Putting yourself on pins and needles because of worry isn’t healthy! It is impossible to stop questioning yourself. There will always be a panic among caregivers about whether the job they’re doing is sufficient. It’s not a science; learn from your mistakes. Each person living with dementia is unique.
The process of caring for someone with memory loss can be exhausting and emotionally draining. When you’re about to hit the wall, you’ll know. Avoid arguing with yourself. Find a way to take a break instead of letting everything overwhelm you. Please take advantage of every opportunity to get away, as few as they are.
Social life will dwindle for caregivers. Having learned my lesson from hard knocks, I can tell you that my telephone virtually stopped ringing. At that point, I was about to contact “Ma Bell” to see if I had technical difficulties.
In the long run, friends from the past will cease calling you after repeatedly declining your invitations to attend gatherings or evenings at the movies. Even well-meaning people can be put off because you cannot leave your loved one alone. A woman told me recently, “Sometimes it’s like babysitting a 16-armed octopus. You can’t leave them alone for a minute.”
Caregiving has never been an everyday hardship for the general population, so they have no concept of how many sacrifices are required.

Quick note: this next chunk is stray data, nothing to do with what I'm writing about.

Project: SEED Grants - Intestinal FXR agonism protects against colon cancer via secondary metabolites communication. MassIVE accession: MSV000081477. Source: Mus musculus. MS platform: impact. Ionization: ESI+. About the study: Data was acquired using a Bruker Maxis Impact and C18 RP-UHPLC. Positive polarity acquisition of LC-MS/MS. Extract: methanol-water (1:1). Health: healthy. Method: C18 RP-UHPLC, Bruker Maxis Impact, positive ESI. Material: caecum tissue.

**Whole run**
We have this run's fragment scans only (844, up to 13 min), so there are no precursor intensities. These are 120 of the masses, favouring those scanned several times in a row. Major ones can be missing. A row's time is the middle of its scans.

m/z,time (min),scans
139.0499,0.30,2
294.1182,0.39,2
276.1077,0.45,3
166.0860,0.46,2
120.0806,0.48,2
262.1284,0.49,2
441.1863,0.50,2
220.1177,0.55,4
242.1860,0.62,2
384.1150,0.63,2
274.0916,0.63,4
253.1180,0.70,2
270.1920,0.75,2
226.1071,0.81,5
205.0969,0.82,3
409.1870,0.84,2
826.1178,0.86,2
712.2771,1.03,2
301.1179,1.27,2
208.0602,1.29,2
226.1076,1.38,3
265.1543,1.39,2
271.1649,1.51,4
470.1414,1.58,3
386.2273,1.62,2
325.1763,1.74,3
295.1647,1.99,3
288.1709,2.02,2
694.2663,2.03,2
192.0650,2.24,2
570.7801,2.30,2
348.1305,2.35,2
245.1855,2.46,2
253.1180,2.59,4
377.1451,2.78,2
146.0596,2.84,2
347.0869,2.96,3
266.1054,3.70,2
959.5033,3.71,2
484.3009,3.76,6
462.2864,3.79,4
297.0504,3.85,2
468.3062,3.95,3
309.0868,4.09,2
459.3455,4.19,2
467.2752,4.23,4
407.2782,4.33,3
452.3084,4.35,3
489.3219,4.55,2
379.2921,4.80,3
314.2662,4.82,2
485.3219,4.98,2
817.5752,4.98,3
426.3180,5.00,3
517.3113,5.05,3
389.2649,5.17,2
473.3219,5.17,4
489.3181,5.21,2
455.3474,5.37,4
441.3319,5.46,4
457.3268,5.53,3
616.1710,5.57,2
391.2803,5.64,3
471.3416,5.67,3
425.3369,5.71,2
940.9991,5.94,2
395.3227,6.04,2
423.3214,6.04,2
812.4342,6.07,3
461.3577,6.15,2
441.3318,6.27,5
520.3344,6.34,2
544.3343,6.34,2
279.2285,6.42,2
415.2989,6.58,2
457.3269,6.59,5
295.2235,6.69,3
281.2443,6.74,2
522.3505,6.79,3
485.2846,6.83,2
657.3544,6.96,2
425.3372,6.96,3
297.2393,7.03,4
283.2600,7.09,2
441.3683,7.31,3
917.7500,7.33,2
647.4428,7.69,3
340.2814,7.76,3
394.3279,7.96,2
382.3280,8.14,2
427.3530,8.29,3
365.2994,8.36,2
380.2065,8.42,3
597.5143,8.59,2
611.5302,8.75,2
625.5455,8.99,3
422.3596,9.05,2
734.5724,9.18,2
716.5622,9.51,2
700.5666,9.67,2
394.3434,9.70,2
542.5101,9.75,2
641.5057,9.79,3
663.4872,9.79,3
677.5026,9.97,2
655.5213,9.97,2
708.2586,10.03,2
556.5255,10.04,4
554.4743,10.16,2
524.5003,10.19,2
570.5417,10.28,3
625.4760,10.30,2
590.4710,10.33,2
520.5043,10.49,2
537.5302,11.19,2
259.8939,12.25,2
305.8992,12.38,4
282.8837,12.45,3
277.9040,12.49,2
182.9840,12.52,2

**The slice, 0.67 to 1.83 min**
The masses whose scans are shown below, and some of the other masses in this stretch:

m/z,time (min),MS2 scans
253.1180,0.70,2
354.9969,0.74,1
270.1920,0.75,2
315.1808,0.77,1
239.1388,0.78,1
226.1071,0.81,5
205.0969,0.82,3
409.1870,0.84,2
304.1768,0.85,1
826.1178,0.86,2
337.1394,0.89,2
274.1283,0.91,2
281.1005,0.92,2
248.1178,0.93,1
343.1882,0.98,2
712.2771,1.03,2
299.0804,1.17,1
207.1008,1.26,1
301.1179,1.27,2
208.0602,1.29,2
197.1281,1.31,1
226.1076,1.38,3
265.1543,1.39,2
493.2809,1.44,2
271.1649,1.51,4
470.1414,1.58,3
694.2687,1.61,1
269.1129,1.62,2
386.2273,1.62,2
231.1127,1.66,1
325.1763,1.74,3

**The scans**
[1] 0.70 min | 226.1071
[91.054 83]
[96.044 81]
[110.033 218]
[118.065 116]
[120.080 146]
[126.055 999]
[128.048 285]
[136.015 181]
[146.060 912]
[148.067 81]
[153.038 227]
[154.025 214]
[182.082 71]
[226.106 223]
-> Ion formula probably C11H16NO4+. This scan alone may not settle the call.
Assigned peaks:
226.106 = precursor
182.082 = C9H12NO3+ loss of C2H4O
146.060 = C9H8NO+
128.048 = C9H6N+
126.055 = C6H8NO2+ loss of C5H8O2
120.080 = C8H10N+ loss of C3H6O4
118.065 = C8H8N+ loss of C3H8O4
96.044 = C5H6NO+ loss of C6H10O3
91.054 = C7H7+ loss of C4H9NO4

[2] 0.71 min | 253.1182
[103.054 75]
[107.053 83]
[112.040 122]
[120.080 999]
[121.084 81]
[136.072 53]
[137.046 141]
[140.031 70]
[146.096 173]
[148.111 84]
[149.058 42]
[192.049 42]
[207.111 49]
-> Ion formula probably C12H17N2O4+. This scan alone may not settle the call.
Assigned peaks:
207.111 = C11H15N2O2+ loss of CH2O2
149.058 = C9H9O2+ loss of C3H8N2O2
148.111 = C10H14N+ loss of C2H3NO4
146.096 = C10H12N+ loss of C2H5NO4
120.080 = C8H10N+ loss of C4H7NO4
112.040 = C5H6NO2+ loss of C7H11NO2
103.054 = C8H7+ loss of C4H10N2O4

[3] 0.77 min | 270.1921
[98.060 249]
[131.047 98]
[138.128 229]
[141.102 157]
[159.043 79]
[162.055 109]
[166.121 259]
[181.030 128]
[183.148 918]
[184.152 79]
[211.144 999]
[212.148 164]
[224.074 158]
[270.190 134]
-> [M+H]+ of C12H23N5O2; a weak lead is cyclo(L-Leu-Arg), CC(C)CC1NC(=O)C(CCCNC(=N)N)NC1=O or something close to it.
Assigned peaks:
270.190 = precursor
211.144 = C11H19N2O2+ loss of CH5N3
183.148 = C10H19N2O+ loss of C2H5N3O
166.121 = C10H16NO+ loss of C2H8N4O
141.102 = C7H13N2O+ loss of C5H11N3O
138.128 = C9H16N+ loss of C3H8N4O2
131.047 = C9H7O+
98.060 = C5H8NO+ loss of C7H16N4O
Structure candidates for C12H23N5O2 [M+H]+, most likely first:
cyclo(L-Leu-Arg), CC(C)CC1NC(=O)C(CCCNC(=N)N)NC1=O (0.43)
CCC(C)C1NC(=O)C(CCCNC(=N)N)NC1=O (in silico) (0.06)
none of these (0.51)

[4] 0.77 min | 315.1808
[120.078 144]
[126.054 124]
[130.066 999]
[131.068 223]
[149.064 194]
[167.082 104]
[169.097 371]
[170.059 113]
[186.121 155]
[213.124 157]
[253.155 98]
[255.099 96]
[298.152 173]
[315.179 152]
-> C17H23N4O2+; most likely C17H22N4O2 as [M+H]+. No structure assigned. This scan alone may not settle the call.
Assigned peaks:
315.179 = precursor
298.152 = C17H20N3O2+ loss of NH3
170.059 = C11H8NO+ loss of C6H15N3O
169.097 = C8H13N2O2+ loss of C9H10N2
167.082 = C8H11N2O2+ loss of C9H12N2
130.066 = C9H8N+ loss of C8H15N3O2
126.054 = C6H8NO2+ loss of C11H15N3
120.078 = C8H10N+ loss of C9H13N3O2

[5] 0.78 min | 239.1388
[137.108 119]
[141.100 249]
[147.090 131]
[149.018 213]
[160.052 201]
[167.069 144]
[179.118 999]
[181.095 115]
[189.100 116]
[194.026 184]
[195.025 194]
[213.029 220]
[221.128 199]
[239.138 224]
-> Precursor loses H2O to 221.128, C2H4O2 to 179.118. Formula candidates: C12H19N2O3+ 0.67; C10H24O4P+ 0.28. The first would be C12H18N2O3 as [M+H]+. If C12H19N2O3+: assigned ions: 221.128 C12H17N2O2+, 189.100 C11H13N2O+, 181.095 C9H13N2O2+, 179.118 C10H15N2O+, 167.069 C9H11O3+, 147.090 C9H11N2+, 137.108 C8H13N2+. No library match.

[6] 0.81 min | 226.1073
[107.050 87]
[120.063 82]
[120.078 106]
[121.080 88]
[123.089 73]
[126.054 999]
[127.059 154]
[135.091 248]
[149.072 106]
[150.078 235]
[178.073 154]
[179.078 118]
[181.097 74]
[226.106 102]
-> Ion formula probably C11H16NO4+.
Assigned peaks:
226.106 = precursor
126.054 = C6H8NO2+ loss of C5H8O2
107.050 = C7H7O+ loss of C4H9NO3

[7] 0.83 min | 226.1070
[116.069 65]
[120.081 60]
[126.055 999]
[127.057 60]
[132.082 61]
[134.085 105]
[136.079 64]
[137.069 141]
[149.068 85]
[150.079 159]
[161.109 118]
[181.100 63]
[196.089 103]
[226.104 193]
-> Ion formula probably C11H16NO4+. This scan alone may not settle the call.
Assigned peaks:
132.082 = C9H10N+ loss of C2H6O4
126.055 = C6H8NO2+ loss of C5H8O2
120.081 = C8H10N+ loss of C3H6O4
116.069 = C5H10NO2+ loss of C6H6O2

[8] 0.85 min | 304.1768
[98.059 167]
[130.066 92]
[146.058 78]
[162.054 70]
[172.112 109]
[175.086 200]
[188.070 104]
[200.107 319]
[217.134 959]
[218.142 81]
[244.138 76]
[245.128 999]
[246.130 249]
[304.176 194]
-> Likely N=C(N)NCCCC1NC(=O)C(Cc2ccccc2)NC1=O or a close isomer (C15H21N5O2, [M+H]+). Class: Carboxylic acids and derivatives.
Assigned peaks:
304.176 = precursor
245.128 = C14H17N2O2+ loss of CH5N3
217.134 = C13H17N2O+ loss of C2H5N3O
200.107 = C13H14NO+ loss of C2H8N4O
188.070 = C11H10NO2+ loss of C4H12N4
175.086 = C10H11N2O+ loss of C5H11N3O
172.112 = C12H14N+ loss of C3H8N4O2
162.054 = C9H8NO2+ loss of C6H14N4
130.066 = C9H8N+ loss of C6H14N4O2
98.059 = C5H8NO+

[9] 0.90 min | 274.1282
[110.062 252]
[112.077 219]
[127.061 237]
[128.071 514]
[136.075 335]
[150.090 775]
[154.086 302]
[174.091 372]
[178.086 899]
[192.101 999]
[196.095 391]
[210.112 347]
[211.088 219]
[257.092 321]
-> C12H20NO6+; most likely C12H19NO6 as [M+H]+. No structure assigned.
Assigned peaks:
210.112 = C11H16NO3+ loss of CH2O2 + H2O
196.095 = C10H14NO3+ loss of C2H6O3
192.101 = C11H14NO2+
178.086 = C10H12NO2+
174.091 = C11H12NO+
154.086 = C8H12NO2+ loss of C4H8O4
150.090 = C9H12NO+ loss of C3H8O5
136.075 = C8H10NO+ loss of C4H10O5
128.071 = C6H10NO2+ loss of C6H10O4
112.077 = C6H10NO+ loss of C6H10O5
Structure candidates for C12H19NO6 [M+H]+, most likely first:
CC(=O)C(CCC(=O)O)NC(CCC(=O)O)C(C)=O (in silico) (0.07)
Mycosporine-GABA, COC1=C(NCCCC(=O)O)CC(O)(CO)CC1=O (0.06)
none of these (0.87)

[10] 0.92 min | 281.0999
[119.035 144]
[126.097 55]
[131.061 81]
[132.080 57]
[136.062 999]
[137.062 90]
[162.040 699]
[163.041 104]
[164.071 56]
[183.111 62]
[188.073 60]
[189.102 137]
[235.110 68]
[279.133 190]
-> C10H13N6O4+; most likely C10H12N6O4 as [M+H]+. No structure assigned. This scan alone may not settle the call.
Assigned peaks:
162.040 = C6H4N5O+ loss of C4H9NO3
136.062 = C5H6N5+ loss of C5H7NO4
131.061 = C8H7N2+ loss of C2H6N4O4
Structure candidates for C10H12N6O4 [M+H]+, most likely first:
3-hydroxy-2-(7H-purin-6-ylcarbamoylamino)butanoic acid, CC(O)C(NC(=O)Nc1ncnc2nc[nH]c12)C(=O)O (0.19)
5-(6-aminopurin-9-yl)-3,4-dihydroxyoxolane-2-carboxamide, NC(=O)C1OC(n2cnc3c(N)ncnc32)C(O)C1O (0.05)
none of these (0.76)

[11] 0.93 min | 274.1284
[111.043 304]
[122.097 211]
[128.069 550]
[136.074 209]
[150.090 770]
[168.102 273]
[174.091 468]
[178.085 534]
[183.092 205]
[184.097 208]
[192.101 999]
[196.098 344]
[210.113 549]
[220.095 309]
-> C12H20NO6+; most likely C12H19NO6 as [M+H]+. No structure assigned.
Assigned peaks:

You keep telling yourself that your old friends are just on hold while you are caring for your loved one. After the passing of my father and mother from dementia-related diseases, I have discovered that only the most sincere and faithful friendships have survived.
Conversely, you may find an upside to human relationships, which is becoming acquainted with other caregivers on the same path as you. There may be more value and empowerment in the support and passion of these strong individuals than the companions you once knew.
Social isolation is a high-risk factor for developing depression. This is just one of the reasons you should try to maintain somewhat socially active. Whether it’s through Zoom meetings or staying in touch with friends on social media, phone calls, or even the old-fashioned U.S. Mail, it is vital to have some form of communication with the outside world. I highly recommend attending a support group in your area.
Sometimes, I would realize I hadn’t left the property for three weeks while caring for my father. The barber shop was not only a blessing but became a major social event as well!
Learn to cherish the ones that lend you an ear, even if only for a few minutes. Keep an open mind to the unforeseen new friendships you may encounter. There is something special about socializing with a colleague in the same boat as you. Try not to worry about the friends that have slowly slipped away. This demanding journey of caregiving may take your life in a different direction. The endurance and strength required is tremendous. You must reach deep inside yourself and pull that endurance out. It’s in there, believe me.
Gary Joseph LeBlanc
Dementia Spotlight Foundation